White deconstructs the complex events and politics of the brazen murder, managing to highlight the various factions involved as well as the communities where the two accused women were drawn from and recruited. It highlights not only the overt aspects, such as the Shakespearean power games of the North Korean ruling family, but the paradoxes of Malaysian society in which systemic issues shield the truths around tragic occurrences. The result is a film that provides a deep and provocative look at the murder, as well as a detailed look at the naïveté of those who became involved with the plot. White empathetically provides details about the women and their actions while also contextualizing how their own poor decisions, fueled by poverty and social pressures, led to their participation in such a grizzly event. On levels both micro and macro, Assassins manages to illuminate, resulting in a truly fascinating film that feels like a spy thriller as much as an insightful work of non-fiction.
Into the Deep
(dir. Emma Sullivan, World Cinema Competition)
In 2017, I was on the documentary jury for the Reykjavik International Film Festival. One of our films in the slate was Amateurs in Space, a fine work that looked at two ambitious Danes intent on building a rocket, and how their friendship fell apart over the course of their efforts. One of the subjects, Peter Madsen, seemed as intense, quirky, and hubristic as any celebrated pioneering entrepreneur, with a swagger befitting the ambitions of his dreams. Around the same time that I was deliberating the film with fellow jury members, Australian director Emma Sullivan was in Denmark filming a new work about Madsen’s latest project. She was to be there to document the launch of a capsule into orbit, highlighting the committed crew that was pushing forward despite recent problems—including events that were highlighted in the previous film that she admitted (during her Sundance Q&A) to not being aware of when she set out to make her film. As she was shooting, international news reports announced that Madsen was implicated in the murder and dismemberment of a Wired Magazine reporter sent to cover his adventures.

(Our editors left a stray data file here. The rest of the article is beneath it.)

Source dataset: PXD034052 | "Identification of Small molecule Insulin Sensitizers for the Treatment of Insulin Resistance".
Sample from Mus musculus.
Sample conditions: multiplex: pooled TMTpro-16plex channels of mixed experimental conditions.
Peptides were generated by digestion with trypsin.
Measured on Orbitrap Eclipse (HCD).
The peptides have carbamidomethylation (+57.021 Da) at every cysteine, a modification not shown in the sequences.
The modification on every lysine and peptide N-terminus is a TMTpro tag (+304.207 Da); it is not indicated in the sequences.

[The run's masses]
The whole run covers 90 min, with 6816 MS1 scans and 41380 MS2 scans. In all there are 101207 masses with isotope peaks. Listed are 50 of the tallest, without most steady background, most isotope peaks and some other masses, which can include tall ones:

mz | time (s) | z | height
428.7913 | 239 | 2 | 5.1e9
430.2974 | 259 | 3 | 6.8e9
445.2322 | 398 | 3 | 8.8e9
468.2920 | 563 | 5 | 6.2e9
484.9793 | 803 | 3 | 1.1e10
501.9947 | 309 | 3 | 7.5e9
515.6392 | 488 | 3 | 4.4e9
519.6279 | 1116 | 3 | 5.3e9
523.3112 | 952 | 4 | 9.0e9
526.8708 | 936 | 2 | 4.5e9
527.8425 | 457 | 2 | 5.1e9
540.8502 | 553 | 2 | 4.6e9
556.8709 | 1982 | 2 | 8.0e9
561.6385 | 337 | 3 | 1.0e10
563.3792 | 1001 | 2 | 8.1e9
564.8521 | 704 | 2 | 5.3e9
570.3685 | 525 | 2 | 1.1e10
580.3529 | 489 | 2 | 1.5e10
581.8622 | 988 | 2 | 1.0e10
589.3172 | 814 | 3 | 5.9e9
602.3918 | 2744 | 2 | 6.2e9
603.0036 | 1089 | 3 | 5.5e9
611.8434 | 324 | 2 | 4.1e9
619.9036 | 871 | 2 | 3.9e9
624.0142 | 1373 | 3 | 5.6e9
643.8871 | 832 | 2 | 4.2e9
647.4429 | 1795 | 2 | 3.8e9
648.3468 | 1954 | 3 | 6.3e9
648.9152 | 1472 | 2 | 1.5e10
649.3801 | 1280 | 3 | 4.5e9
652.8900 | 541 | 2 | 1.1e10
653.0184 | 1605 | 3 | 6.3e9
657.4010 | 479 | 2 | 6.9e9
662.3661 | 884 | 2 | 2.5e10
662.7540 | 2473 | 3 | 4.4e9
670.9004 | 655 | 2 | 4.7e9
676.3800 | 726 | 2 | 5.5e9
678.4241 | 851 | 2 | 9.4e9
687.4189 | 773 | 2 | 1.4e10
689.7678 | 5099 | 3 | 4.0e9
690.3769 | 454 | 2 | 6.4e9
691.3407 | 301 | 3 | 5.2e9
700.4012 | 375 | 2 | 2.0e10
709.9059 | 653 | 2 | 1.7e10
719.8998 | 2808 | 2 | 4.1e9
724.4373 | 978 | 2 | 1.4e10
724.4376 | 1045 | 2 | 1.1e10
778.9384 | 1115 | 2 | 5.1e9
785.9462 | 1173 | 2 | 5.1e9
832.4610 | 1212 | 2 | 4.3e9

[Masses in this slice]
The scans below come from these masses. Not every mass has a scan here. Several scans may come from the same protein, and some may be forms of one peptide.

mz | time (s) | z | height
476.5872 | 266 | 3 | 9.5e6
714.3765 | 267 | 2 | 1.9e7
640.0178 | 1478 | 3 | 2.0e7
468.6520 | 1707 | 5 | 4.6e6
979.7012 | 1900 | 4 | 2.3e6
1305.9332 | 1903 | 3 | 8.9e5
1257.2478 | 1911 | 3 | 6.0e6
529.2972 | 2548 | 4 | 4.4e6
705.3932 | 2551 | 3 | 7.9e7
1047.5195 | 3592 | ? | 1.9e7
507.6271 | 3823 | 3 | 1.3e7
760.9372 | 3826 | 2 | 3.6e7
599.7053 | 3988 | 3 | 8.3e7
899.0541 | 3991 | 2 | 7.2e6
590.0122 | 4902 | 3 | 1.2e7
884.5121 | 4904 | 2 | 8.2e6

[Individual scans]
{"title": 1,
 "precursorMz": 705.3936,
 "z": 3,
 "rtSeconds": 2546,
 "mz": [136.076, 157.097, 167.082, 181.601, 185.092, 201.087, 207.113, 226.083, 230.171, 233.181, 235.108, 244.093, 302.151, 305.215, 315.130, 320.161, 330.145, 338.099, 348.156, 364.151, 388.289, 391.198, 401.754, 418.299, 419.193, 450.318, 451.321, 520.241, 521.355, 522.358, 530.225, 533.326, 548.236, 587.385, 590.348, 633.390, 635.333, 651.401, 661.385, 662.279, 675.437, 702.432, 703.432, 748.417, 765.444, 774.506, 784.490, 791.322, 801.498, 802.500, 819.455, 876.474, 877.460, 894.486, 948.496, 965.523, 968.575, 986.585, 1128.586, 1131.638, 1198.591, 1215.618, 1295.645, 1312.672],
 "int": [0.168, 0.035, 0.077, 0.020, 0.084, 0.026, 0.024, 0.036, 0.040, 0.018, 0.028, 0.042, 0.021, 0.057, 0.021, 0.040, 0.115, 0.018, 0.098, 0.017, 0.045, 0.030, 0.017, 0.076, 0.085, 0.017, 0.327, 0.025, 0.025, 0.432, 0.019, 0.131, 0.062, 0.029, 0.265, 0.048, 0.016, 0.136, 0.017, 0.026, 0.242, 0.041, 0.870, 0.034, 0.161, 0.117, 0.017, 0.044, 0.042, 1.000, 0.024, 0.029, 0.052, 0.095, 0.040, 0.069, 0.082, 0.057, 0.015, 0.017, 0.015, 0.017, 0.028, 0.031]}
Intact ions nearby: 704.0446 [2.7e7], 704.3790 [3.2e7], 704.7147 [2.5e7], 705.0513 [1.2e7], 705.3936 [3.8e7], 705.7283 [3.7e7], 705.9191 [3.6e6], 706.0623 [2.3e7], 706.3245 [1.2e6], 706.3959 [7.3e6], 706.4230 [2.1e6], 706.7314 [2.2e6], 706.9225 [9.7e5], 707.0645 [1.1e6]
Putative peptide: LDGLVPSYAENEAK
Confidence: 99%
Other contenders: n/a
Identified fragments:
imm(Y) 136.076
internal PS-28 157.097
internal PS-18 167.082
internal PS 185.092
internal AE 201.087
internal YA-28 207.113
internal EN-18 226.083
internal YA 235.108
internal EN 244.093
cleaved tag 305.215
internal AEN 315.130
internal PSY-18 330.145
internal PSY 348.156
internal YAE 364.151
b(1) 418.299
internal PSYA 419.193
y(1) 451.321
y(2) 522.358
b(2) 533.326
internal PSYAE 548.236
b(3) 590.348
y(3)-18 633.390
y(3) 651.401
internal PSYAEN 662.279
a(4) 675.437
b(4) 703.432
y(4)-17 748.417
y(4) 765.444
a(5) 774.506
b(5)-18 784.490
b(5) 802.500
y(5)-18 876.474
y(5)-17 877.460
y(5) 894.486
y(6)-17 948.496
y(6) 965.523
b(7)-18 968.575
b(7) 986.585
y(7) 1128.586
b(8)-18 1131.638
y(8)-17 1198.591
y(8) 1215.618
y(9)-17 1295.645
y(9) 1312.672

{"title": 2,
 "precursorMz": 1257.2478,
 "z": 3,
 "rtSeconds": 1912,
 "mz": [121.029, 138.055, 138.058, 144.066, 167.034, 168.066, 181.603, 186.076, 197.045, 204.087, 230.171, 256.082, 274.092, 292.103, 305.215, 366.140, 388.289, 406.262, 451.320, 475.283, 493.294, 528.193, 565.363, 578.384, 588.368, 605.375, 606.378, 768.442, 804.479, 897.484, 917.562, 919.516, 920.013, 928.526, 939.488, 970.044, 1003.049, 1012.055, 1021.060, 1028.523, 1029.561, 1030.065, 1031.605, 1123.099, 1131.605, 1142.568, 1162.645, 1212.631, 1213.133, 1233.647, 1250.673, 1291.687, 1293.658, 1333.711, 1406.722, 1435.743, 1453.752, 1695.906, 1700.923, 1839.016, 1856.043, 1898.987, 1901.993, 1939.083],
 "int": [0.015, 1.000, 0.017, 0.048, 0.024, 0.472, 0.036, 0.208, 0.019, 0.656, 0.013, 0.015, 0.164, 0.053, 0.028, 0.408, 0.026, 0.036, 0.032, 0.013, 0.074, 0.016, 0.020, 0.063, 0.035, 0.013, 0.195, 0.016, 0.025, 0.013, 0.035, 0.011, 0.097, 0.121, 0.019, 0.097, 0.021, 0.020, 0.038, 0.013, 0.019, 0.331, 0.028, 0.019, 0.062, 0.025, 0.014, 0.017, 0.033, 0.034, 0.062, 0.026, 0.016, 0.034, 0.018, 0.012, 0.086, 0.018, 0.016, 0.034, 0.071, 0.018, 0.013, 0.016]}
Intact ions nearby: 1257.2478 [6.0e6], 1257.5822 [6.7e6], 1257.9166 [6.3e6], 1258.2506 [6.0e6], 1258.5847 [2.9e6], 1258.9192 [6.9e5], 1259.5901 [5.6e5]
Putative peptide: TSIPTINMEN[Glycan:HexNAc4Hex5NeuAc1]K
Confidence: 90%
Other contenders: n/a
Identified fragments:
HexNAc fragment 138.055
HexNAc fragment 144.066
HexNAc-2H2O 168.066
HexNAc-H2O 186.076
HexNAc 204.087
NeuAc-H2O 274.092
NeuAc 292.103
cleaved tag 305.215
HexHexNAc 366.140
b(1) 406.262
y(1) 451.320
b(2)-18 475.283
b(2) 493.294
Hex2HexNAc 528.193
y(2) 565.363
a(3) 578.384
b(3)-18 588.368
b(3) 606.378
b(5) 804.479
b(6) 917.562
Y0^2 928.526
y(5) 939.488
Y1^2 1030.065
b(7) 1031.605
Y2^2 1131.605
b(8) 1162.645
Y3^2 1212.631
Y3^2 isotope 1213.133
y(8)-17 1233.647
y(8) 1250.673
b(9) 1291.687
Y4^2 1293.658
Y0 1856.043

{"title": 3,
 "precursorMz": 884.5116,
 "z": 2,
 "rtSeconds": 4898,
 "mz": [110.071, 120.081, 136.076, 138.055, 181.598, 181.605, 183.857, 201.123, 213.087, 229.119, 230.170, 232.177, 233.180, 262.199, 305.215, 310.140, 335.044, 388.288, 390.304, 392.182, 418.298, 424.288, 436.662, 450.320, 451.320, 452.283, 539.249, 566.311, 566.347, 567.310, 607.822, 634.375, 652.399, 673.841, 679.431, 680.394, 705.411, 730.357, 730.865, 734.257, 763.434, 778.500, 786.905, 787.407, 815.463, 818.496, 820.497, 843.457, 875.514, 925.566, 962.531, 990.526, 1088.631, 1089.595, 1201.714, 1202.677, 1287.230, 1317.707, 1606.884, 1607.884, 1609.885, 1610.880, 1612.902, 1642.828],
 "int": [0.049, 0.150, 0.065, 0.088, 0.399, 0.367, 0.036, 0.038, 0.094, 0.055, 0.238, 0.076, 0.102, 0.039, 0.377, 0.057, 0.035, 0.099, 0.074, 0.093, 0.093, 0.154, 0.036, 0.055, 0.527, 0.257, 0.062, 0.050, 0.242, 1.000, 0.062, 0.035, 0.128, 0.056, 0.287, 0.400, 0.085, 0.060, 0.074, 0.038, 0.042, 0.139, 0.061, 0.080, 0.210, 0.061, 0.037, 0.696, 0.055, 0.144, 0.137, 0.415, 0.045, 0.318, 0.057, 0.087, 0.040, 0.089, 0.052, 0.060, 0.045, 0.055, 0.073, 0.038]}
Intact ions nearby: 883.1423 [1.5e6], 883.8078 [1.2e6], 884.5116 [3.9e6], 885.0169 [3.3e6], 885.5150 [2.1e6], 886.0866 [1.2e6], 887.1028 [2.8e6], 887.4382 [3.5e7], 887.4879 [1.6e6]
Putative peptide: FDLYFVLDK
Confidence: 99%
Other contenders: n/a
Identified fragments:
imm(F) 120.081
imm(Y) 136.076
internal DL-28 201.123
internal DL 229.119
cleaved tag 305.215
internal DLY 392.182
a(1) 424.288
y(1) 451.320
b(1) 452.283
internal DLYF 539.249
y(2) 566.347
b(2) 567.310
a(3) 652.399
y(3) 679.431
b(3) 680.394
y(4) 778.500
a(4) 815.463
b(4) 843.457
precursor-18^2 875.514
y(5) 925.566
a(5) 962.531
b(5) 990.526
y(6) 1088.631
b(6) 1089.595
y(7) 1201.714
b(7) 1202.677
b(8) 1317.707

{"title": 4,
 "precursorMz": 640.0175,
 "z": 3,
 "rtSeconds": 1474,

Into the Deep provides a first person account of Madsen and his team members both before and after this horrific turn as Sullivan inadvertently became part of the story she was meant to cover. The interviews she conducted prior to the incident take on an entirely different tone when seen through the lens of what was to transpire. Through a well-paced narrative, Sullivan details the search for the body of the reporter, the subsequent arrest of Madsen, and the effect that these events had on the retinue of dreamers who helped bring his project to life. The men and women who volunteered to be part of the mission saw their lives shattered, and as audience members, we join them in trying to make sense of the madness of the situation.